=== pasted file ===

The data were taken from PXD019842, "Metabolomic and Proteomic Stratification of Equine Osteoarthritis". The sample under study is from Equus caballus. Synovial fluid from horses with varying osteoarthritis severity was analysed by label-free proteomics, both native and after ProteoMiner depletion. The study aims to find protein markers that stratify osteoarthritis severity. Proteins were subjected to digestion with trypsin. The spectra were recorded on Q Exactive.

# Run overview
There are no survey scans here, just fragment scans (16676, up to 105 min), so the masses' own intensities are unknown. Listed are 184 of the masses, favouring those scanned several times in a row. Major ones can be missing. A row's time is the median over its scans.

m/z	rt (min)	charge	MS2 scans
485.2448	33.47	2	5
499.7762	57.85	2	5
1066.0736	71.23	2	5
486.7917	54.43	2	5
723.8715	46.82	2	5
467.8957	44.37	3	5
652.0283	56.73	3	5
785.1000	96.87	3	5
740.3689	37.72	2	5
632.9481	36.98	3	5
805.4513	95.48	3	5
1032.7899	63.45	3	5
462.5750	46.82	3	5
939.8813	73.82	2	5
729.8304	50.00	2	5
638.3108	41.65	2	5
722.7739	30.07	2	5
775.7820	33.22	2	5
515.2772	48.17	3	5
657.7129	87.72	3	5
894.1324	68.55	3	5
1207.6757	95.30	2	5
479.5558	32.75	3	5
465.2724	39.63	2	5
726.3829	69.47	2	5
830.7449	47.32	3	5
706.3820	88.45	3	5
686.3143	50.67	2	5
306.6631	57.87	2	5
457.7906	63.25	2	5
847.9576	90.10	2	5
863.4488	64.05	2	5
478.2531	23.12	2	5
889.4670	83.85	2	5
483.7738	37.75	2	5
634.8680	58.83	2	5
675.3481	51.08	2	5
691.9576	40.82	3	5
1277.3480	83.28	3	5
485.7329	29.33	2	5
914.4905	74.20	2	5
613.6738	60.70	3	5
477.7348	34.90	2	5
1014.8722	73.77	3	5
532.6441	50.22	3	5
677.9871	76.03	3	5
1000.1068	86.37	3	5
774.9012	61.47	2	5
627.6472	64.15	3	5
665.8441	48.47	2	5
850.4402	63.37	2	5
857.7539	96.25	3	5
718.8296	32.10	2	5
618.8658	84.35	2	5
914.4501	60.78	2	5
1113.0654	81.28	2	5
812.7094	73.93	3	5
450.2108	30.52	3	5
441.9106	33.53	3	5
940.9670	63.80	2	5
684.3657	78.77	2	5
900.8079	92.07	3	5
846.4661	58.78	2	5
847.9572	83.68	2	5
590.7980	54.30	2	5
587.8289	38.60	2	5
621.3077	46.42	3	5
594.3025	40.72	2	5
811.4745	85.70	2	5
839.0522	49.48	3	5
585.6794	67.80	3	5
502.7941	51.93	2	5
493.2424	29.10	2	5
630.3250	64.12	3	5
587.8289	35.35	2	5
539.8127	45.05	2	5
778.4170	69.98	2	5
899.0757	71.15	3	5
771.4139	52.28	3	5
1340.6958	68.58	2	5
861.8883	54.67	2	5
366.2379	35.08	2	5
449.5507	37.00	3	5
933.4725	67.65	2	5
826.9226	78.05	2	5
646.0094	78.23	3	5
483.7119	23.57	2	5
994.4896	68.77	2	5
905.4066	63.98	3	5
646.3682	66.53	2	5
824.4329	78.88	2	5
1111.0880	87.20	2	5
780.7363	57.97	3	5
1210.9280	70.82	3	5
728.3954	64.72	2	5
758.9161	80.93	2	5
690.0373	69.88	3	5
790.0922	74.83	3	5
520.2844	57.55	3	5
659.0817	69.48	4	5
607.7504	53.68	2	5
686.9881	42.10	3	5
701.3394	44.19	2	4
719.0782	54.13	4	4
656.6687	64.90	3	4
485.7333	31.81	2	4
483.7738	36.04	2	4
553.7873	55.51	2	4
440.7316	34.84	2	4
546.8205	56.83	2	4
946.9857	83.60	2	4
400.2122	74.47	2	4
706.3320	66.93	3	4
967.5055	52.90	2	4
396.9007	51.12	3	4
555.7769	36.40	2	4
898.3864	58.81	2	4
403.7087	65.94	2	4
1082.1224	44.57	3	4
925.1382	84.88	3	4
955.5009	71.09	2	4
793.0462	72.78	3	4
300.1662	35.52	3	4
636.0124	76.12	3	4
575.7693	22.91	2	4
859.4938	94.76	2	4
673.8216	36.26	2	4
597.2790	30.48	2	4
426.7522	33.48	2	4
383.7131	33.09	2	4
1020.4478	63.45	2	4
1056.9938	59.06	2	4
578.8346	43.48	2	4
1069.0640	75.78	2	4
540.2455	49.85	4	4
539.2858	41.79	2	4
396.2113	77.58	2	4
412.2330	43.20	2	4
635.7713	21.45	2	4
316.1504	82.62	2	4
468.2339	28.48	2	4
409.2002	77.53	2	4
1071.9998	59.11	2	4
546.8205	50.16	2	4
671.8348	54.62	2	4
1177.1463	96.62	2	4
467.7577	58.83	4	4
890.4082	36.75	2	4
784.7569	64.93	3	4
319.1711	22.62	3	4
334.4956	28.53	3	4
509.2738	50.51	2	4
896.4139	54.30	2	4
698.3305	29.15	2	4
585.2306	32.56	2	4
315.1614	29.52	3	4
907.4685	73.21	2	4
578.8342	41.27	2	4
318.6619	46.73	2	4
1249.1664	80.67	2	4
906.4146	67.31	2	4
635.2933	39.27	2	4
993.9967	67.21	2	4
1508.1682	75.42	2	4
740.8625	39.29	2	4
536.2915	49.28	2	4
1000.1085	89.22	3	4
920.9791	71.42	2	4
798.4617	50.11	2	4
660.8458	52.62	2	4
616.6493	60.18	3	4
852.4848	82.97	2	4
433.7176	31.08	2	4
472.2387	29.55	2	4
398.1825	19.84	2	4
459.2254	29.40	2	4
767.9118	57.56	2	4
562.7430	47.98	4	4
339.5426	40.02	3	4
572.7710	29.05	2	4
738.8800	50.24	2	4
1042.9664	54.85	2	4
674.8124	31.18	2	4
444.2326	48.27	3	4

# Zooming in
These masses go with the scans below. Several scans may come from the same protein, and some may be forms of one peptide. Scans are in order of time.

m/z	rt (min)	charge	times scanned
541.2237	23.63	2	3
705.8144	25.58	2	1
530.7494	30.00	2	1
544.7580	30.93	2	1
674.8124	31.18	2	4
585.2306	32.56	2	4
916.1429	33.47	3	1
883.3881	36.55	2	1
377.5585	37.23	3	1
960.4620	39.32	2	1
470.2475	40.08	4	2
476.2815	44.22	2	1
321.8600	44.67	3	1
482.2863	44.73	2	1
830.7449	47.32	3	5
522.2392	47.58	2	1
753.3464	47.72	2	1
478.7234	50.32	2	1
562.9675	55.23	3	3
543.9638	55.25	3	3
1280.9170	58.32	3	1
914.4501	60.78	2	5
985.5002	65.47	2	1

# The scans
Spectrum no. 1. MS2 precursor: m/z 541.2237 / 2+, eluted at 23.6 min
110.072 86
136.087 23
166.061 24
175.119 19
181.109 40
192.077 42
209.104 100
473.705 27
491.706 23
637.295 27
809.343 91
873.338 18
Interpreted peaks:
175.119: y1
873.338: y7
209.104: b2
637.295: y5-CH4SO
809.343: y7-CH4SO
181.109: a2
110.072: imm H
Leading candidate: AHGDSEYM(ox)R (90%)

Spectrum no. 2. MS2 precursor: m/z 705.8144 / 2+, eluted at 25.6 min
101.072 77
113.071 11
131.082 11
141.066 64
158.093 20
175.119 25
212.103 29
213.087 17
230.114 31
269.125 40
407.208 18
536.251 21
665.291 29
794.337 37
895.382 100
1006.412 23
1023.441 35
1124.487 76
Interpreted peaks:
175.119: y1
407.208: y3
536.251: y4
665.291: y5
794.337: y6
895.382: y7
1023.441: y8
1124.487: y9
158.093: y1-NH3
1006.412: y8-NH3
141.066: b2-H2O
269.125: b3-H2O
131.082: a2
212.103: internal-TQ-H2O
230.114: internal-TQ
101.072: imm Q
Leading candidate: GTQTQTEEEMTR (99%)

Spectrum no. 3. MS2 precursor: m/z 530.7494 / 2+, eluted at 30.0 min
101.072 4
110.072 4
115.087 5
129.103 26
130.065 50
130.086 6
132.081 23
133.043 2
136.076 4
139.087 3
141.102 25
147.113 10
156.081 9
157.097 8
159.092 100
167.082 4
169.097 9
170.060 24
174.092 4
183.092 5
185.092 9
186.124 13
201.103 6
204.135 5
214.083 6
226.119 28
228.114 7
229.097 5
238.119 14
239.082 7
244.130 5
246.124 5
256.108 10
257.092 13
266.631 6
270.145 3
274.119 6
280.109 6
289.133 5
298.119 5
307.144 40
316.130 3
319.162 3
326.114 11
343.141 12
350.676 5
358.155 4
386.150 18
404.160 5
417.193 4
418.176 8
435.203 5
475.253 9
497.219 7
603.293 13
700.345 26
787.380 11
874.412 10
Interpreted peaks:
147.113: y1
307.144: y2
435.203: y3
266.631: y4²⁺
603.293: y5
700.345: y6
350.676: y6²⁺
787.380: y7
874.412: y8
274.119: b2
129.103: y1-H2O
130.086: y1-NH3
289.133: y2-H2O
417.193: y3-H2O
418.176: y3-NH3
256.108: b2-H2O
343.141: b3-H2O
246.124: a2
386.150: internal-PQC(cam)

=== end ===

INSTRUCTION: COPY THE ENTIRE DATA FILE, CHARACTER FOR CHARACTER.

The data were taken from PXD019842, "Metabolomic and Proteomic Stratification of Equine Osteoarthritis". The sample under study is from Equus caballus. Synovial fluid from horses with varying osteoarthritis severity was analysed by label-free proteomics, both native and after ProteoMiner depletion. The study aims to find protein markers that stratify osteoarthritis severity. Proteins were subjected to digestion with trypsin. The spectra were recorded on Q Exactive.

# Run overview
There are no survey scans here, just fragment scans (16676, up to 105 min), so the masses' own intensities are unknown. Listed are 184 of the masses, favouring those scanned several times in a row. Major ones can be missing. A row's time is the median over its scans.

m/z	rt (min)	charge	MS2 scans
485.2448	33.47	2	5
499.7762	57.85	2	5
1066.0736	71.23	2	5
486.7917	54.43	2	5
723.8715	46.82	2	5
467.8957	44.37	3	5
652.0283	56.73	3	5
785.1000	96.87	3	5
740.3689	37.72	2	5
632.9481	36.98	3	5
805.4513	95.48	3	5
1032.7899	63.45	3	5
462.5750	46.82	3	5
939.8813	73.82	2	5
729.8304	50.00	2	5
638.3108	41.65	2	5
722.7739	30.07	2	5
775.7820	33.22	2	5
515.2772	48.17	3	5
657.7129	87.72	3	5
894.1324	68.55	3	5
1207.6757	95.30	2	5
479.5558	32.75	3	5
465.2724	39.63	2	5
726.3829	69.47	2	5
830.7449	47.32	3	5
706.3820	88.45	3	5
686.3143	50.67	2	5
306.6631	57.87	2	5
457.7906	63.25	2	5
847.9576	90.10	2	5
863.4488	64.05	2	5
478.2531	23.12	2	5
889.4670	83.85	2	5
483.7738	37.75	2	5
634.8680	58.83	2	5
675.3481	51.08	2	5
691.9576	40.82	3	5
1277.3480	83.28	3	5
485.7329	29.33	2	5
914.4905	74.20	2	5
613.6738	60.70	3	5
477.7348	34.90	2	5
1014.8722	73.77	3	5
532.6441	50.22	3	5
677.9871	76.03	3	5
1000.1068	86.37	3	5
774.9012	61.47	2	5
627.6472	64.15	3	5
665.8441	48.47	2	5
850.4402	63.37	2	5
857.7539	96.25	3	5
718.8296	32.10	2	5
618.8658	84.35	2	5
914.4501	60.78	2	5
1113.0654	81.28	2	5
812.7094	73.93	3	5
450.2108	30.52	3	5
441.9106	33.53	3	5
940.9670	63.80	2	5
684.3657	78.77	2	5
900.8079	92.07	3	5
846.4661	58.78	2	5
847.9572	83.68	2	5
590.7980	54.30	2	5
587.8289	38.60	2	5
621.3077	46.42	3	5
594.3025	40.72	2	5
811.4745	85.70	2	5
839.0522	49.48	3	5
585.6794	67.80	3	5
502.7941	51.93	2	5
493.2424	29.10	2	5
630.3250	64.12	3	5
587.8289	35.35	2	5
539.8127	45.05	2	5
778.4170	69.98	2	5
899.0757	71.15	3	5
771.4139	52.28	3	5
1340.6958	68.58	2	5
861.8883	54.67	2	5
366.2379	35.08	2	5
449.5507	37.00	3	5
933.4725	67.65	2	5
826.9226	78.05	2	5
646.0094	78.23	3	5
483.7119	23.57	2	5
994.4896	68.77	2	5
905.4066	63.98	3	5
646.3682	66.53	2	5
824.4329	78.88	2	5
1111.0880	87.20	2	5
780.7363	57.97	3	5
1210.9280	70.82	3	5
728.3954	64.72	2	5
758.9161	80.93	2	5
690.0373	69.88	3	5
790.0922	74.83	3	5
520.2844	57.55	3	5
659.0817	69.48	4	5
607.7504	53.68	2	5
686.9881	42.10	3	5
701.3394	44.19	2	4
719.0782	54.13	4	4
656.6687	64.90	3	4
485.7333	31.81	2	4
483.7738	36.04	2	4
553.7873	55.51	2	4
440.7316	34.84	2	4
546.8205	56.83	2	4
946.9857	83.60	2	4
400.2122	74.47	2	4
706.3320	66.93	3	4
967.5055	52.90	2	4
396.9007	51.12	3	4
555.7769	36.40	2	4
898.3864	58.81	2	4
403.7087	65.94	2	4
1082.1224	44.57	3	4
925.1382	84.88	3	4
955.5009	71.09	2	4
793.0462	72.78	3	4
300.1662	35.52	3	4
636.0124	76.12	3	4
575.7693	22.91	2	4
859.4938	94.76	2	4
673.8216	36.26	2	4
597.2790	30.48	2	4
426.7522	33.48	2	4
383.7131	33.09	2	4
1020.4478	63.45	2	4
1056.9938	59.06	2	4
578.8346	43.48	2	4
1069.0640	75.78	2	4
540.2455	49.85	4	4
539.2858	41.79	2	4
396.2113	77.58	2	4
412.2330	43.20	2	4
635.7713	21.45	2	4
316.1504	82.62	2	4
468.2339	28.48	2	4
409.2002	77.53	2	4
1071.9998	59.11	2	4
546.8205	50.16	2	4
671.8348	54.62	2	4
1177.1463	96.62	2	4
467.7577	58.83	4	4
890.4082	36.75	2	4
784.7569	64.93	3	4
319.1711	22.62	3	4
334.4956	28.53	3	4
509.2738	50.51	2	4
896.4139	54.30	2	4
698.3305	29.15	2	4
585.2306	32.56	2	4
315.1614	29.52	3	4
907.4685	73.21	2	4
578.8342	41.27	2	4
318.6619	46.73	2	4
1249.1664	80.67	2	4
906.4146	67.31	2	4
635.2933	39.27	2	4
993.9967	67.21	2	4
1508.1682	75.42	2	4
740.8625	39.29	2	4
536.2915	49.28	2	4
1000.1085	89.22	3	4
920.9791	71.42	2	4
798.4617	50.11	2	4
660.8458	52.62	2	4
616.6493	60.18	3	4
852.4848	82.97	2	4
433.7176	31.08	2	4
472.2387	29.55	2	4
398.1825	19.84	2	4
459.2254	29.40	2	4
767.9118	57.56	2	4
562.7430	47.98	4	4
339.5426	40.02	3	4
572.7710	29.05	2	4
738.8800	50.24	2	4
1042.9664	54.85	2	4
674.8124	31.18	2	4
444.2326	48.27	3	4

# Zooming in
These masses go with the scans below. Several scans may come from the same protein, and some may be forms of one peptide. Scans are in order of time.

m/z	rt (min)	charge	times scanned
541.2237	23.63	2	3
705.8144	25.58	2	1
530.7494	30.00	2	1
544.7580	30.93	2	1
674.8124	31.18	2	4
585.2306	32.56	2	4
916.1429	33.47	3	1
883.3881	36.55	2	1
377.5585	37.23	3	1
960.4620	39.32	2	1
470.2475	40.08	4	2
476.2815	44.22	2	1
321.8600	44.67	3	1
482.2863	44.73	2	1
830.7449	47.32	3	5
522.2392	47.58	2	1
753.3464	47.72	2	1
478.7234	50.32	2	1
562.9675	55.23	3	3
543.9638	55.25	3	3
1280.9170	58.32	3	1
914.4501	60.78	2	5
985.5002	65.47	2	1

# The scans
Spectrum no. 1. MS2 precursor: m/z 541.2237 / 2+, eluted at 23.6 min
110.072 86
136.087 23
166.061 24
175.119 19
181.109 40
192.077 42
209.104 100
473.705 27
491.706 23
637.295 27
809.343 91
873.338 18
Interpreted peaks:
175.119: y1
873.338: y7
209.104: b2
637.295: y5-CH4SO
809.343: y7-CH4SO
181.109: a2
110.072: imm H
Leading candidate: AHGDSEYM(ox)R (90%)

Spectrum no. 2. MS2 precursor: m/z 705.8144 / 2+, eluted at 25.6 min
101.072 77
113.071 11
131.082 11
141.066 64
158.093 20
175.119 25
212.103 29
213.087 17
230.114 31
269.125 40
407.208 18
536.251 21
665.291 29
794.337 37
895.382 100
1006.412 23
1023.441 35
1124.487 76
Interpreted peaks:
175.119: y1
407.208: y3
536.251: y4
665.291: y5
794.337: y6
895.382: y7
1023.441: y8
1124.487: y9
158.093: y1-NH3
1006.412: y8-NH3
141.066: b2-H2O
269.125: b3-H2O
131.082: a2
212.103: internal-TQ-H2O
230.114: internal-TQ
101.072: imm Q
Leading candidate: GTQTQTEEEMTR (99%)

Spectrum no. 3. MS2 precursor: m/z 530.7494 / 2+, eluted at 30.0 min
101.072 4
110.072 4
115.087 5
129.103 26
130.065 50
130.086 6
132.081 23
133.043 2
136.076 4
139.087 3
141.102 25
147.113 10
156.081 9
157.097 8
159.092 100
167.082 4
169.097 9
170.060 24
174.092 4
183.092 5
185.092 9
186.124 13
201.103 6
204.135 5
214.083 6
226.119 28
228.114 7
229.097 5
238.119 14
239.082 7
244.130 5
246.124 5
256.108 10
257.092 13
266.631 6
270.145 3
274.119 6
280.109 6
289.133 5
298.119 5
307.144 40
316.130 3
319.162 3
326.114 11
343.141 12
350.676 5
358.155 4
386.150 18
404.160 5
417.193 4
418.176 8
435.203 5
475.253 9
497.219 7
603.293 13
700.345 26
787.380 11
874.412 10
Interpreted peaks:
147.113: y1
307.144: y2
435.203: y3
266.631: y4²⁺
603.293: y5
700.345: y6
350.676: y6²⁺
787.380: y7
874.412: y8
274.119: b2
129.103: y1-H2O
130.086: y1-NH3
289.133: y2-H2O
417.193: y3-H2O
418.176: y3-NH3
256.108: b2-H2O
343.141: b3-H2O
246.124: a2
386.150: internal-PQC(cam)